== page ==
Spyware Creates Legislative Nightmare

After taking on spam, state and federal lawmakers are tackling the next technology-related pestilence: spyware. The software is downloaded onto unsuspecting users’ computers, in some case, triggering a barrage of ads.

Last week, two California anti-spyware bills won committee approval, and similar legislation is on the table in Iowa and Virginia. Meanwhile, Utah recently became the first state to pass such a law, which is due to take effect this month.

At the federal level, House Energy and Commerce Committee chairman Joe Barton, R-Texas, promised swift action at an anti-spyware hearing on April 29. Most of the legislation under consideration would require notice and consent before software could be added to computers.

As its name suggests, spyware in its extreme form can track and gather users’ whereabouts and keystrokes while online. But the word has been applied to everything from advertising applications to Web cookies.

“Spyware is a broad term,” conceded Ari Schwartz, an associate director at the Center for Democracy and Technology in Washington, D.C. “We tend to think of it as something that users don’t want, or is doing something that users don’t want it to do, or they can’t get rid of.”

The definitions for spyware vary as greatly as the suggested solutions. The Federal Trade Commission, for instance, recommends handling the problem “case by case” with existing anti-fraud laws. “I think we are well-equipped to deal with the unscrupulous behavior with our existing prohibitions on unfair and deceptive practices,” said Howard Beales, director of the Bureau of Consumer Protection at the FTC. “The difficulty is drawing the line that makes a clear distinction between spyware that’s a problem, and legitimate and beneficial software, which you don’t want to restrict in quite the same ways.”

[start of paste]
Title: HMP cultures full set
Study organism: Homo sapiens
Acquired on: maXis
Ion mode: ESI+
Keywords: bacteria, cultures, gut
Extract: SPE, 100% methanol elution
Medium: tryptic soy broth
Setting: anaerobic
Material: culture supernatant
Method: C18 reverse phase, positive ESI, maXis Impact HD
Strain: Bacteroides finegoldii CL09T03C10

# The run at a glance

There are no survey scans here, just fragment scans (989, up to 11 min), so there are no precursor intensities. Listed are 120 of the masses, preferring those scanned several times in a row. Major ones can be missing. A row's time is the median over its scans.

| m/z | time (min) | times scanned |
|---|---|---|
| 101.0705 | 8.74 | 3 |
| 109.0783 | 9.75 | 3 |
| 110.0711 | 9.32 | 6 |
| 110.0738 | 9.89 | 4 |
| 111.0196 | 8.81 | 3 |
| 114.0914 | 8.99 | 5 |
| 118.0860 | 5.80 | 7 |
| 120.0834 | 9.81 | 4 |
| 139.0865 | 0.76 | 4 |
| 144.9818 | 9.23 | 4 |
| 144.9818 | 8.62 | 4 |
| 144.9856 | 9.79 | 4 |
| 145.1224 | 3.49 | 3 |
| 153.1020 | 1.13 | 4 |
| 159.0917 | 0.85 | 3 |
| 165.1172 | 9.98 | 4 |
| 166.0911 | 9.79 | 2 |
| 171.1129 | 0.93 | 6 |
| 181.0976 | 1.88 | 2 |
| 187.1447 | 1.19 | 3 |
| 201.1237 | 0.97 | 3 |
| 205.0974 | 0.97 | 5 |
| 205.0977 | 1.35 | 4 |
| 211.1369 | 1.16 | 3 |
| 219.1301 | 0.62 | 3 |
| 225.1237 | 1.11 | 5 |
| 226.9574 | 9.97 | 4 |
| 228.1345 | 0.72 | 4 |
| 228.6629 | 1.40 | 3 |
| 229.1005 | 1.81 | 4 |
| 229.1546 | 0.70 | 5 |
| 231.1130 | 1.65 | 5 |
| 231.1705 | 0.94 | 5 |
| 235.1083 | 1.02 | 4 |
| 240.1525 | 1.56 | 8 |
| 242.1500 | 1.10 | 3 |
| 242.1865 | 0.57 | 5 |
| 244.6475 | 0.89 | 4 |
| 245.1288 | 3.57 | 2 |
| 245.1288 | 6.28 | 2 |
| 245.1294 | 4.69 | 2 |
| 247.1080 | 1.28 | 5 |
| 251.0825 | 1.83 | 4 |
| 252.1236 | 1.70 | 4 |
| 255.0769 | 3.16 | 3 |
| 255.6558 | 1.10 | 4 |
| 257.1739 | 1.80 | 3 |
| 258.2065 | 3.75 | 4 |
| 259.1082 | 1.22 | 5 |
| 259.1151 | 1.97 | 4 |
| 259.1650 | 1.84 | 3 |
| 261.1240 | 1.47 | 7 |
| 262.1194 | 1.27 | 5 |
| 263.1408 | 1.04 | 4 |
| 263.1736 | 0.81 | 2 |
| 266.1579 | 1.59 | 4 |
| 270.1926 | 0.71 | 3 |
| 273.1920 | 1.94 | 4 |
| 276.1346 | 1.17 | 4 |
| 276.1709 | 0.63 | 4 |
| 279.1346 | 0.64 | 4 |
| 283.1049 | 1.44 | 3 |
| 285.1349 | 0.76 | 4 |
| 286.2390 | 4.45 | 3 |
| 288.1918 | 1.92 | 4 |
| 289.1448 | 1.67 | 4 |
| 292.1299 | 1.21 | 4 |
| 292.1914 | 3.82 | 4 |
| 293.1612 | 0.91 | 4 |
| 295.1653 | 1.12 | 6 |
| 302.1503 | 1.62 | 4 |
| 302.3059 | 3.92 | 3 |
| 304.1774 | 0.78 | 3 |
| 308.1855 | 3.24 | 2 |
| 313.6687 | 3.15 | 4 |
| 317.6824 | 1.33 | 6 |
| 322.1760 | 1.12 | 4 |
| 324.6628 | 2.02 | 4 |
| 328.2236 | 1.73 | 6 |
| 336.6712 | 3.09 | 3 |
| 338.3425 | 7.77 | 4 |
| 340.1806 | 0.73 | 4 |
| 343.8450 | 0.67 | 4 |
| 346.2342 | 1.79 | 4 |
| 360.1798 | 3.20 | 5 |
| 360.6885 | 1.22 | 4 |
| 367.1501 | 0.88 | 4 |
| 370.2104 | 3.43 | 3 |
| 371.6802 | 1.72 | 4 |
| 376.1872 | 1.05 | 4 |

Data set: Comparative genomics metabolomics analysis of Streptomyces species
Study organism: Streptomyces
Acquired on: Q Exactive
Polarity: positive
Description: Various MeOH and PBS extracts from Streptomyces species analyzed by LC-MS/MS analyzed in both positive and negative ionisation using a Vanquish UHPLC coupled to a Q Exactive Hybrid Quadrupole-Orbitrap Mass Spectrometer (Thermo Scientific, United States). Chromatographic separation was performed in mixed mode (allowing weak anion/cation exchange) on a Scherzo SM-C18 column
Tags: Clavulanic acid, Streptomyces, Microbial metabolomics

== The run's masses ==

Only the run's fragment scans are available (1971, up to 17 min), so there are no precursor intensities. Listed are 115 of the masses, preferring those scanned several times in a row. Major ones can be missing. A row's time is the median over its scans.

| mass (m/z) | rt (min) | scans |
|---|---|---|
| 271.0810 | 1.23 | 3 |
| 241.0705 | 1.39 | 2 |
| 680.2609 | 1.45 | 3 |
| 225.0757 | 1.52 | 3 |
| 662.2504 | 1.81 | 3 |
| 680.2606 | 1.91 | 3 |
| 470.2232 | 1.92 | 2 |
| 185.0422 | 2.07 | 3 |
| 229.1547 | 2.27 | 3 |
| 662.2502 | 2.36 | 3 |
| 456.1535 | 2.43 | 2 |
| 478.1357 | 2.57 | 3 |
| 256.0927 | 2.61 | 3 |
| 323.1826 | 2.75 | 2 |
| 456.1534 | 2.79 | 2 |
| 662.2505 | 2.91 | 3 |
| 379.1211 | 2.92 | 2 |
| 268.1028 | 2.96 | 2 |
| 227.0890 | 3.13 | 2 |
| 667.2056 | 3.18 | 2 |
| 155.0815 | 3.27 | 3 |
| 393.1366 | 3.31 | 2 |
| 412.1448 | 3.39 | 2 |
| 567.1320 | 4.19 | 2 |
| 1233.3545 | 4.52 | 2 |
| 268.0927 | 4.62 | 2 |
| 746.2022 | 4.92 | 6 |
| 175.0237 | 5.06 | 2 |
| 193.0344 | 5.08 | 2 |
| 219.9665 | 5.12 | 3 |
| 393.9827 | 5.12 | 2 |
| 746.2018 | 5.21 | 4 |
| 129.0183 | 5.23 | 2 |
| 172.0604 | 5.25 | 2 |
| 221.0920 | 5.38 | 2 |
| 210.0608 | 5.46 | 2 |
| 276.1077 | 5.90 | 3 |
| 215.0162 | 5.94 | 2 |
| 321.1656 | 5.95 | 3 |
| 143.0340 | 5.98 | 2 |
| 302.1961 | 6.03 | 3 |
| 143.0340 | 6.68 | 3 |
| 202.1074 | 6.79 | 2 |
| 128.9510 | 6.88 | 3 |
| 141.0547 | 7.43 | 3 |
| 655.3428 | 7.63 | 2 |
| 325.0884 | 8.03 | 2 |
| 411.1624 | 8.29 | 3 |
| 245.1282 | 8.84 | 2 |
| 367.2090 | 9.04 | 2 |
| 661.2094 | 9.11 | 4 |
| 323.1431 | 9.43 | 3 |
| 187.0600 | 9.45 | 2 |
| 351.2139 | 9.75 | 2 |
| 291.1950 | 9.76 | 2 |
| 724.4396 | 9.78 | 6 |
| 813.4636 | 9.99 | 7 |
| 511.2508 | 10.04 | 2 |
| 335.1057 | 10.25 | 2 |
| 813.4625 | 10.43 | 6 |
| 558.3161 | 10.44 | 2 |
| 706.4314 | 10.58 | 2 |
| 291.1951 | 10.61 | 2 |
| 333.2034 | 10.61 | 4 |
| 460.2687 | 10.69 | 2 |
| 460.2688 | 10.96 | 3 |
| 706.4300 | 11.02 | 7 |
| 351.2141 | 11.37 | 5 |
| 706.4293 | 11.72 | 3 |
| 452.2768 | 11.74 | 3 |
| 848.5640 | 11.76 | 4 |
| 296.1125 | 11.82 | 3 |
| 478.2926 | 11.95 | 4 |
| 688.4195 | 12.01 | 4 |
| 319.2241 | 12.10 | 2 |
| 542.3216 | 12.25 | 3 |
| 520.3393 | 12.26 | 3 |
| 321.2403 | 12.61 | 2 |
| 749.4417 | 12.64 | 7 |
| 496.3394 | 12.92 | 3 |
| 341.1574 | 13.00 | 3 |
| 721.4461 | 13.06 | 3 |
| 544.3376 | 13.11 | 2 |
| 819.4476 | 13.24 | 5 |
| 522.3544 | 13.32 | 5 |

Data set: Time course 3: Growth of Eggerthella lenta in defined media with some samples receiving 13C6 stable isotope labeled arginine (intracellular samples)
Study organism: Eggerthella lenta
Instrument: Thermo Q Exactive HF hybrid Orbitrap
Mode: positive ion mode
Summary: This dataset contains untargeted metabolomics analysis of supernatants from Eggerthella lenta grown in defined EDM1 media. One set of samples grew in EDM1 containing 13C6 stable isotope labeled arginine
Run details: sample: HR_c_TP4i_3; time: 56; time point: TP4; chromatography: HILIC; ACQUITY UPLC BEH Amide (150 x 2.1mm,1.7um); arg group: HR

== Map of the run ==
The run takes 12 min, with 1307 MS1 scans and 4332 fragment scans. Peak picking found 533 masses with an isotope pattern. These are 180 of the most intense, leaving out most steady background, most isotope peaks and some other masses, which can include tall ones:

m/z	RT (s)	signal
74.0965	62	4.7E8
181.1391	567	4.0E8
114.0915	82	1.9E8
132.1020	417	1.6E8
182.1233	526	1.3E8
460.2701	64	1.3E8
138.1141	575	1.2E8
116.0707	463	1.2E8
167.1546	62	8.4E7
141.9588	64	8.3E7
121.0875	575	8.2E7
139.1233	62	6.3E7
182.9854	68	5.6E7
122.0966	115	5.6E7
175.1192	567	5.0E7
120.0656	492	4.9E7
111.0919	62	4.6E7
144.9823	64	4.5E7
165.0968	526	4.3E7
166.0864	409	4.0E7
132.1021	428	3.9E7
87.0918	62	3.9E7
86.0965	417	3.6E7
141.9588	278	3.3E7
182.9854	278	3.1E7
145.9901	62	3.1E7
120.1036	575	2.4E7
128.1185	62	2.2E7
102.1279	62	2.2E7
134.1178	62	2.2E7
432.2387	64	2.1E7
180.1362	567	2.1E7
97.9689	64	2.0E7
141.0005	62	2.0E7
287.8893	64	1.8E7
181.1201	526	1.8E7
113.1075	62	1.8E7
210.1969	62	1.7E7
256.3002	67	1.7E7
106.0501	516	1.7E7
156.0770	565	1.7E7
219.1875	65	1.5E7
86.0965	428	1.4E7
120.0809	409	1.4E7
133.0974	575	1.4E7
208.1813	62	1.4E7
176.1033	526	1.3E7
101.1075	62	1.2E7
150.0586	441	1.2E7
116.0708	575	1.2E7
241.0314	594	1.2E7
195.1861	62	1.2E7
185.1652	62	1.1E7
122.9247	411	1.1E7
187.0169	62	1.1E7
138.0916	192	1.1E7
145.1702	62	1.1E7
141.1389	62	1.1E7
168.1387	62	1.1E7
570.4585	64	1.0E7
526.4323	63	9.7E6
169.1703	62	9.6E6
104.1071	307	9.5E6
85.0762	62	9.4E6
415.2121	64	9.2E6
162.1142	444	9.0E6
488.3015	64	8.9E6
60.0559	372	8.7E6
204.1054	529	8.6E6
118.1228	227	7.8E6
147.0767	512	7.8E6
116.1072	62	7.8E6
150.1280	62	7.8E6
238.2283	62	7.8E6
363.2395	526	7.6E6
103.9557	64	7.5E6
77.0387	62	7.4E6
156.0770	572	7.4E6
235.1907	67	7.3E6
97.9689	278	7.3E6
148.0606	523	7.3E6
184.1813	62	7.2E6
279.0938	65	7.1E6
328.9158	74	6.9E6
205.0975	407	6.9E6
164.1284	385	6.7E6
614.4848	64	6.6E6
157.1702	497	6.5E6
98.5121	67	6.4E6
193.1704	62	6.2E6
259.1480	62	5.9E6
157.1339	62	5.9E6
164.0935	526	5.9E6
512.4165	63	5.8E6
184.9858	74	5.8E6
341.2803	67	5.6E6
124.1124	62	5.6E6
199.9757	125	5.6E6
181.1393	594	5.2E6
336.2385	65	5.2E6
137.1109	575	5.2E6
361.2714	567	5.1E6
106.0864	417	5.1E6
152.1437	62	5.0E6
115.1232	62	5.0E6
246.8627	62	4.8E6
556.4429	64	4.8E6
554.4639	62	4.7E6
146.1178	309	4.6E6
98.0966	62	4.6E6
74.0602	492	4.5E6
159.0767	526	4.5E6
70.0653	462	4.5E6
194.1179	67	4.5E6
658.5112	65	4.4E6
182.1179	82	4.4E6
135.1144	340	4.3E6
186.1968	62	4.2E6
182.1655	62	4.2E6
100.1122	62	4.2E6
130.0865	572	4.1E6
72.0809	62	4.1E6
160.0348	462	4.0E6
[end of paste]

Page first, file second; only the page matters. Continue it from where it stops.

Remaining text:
Some fear the legislation, particularly the Utah law, may be too broad. The challenge is crafting language that effectively addresses the spyware issue without burdening legitimate software developers or unintentionally hindering innovation, Schwartz said.

Wrongfully or rightfully, adware providers such as WhenU, Claria Corp. and 180 Solutions are often lumped in the spyware category. The companies’ ad-supported software allows for free applications, such as peer-to-peer networks, desktop toolbars and screensavers.

“There are white hats, and there are black hats,” said Nate Elliott, an analyst at New York-based Jupiter Research, explaining that some do a better job at disclosing their practices and giving consumers control. “They have very different strategies, very different practices, and you can’t put them all in the same bucket.”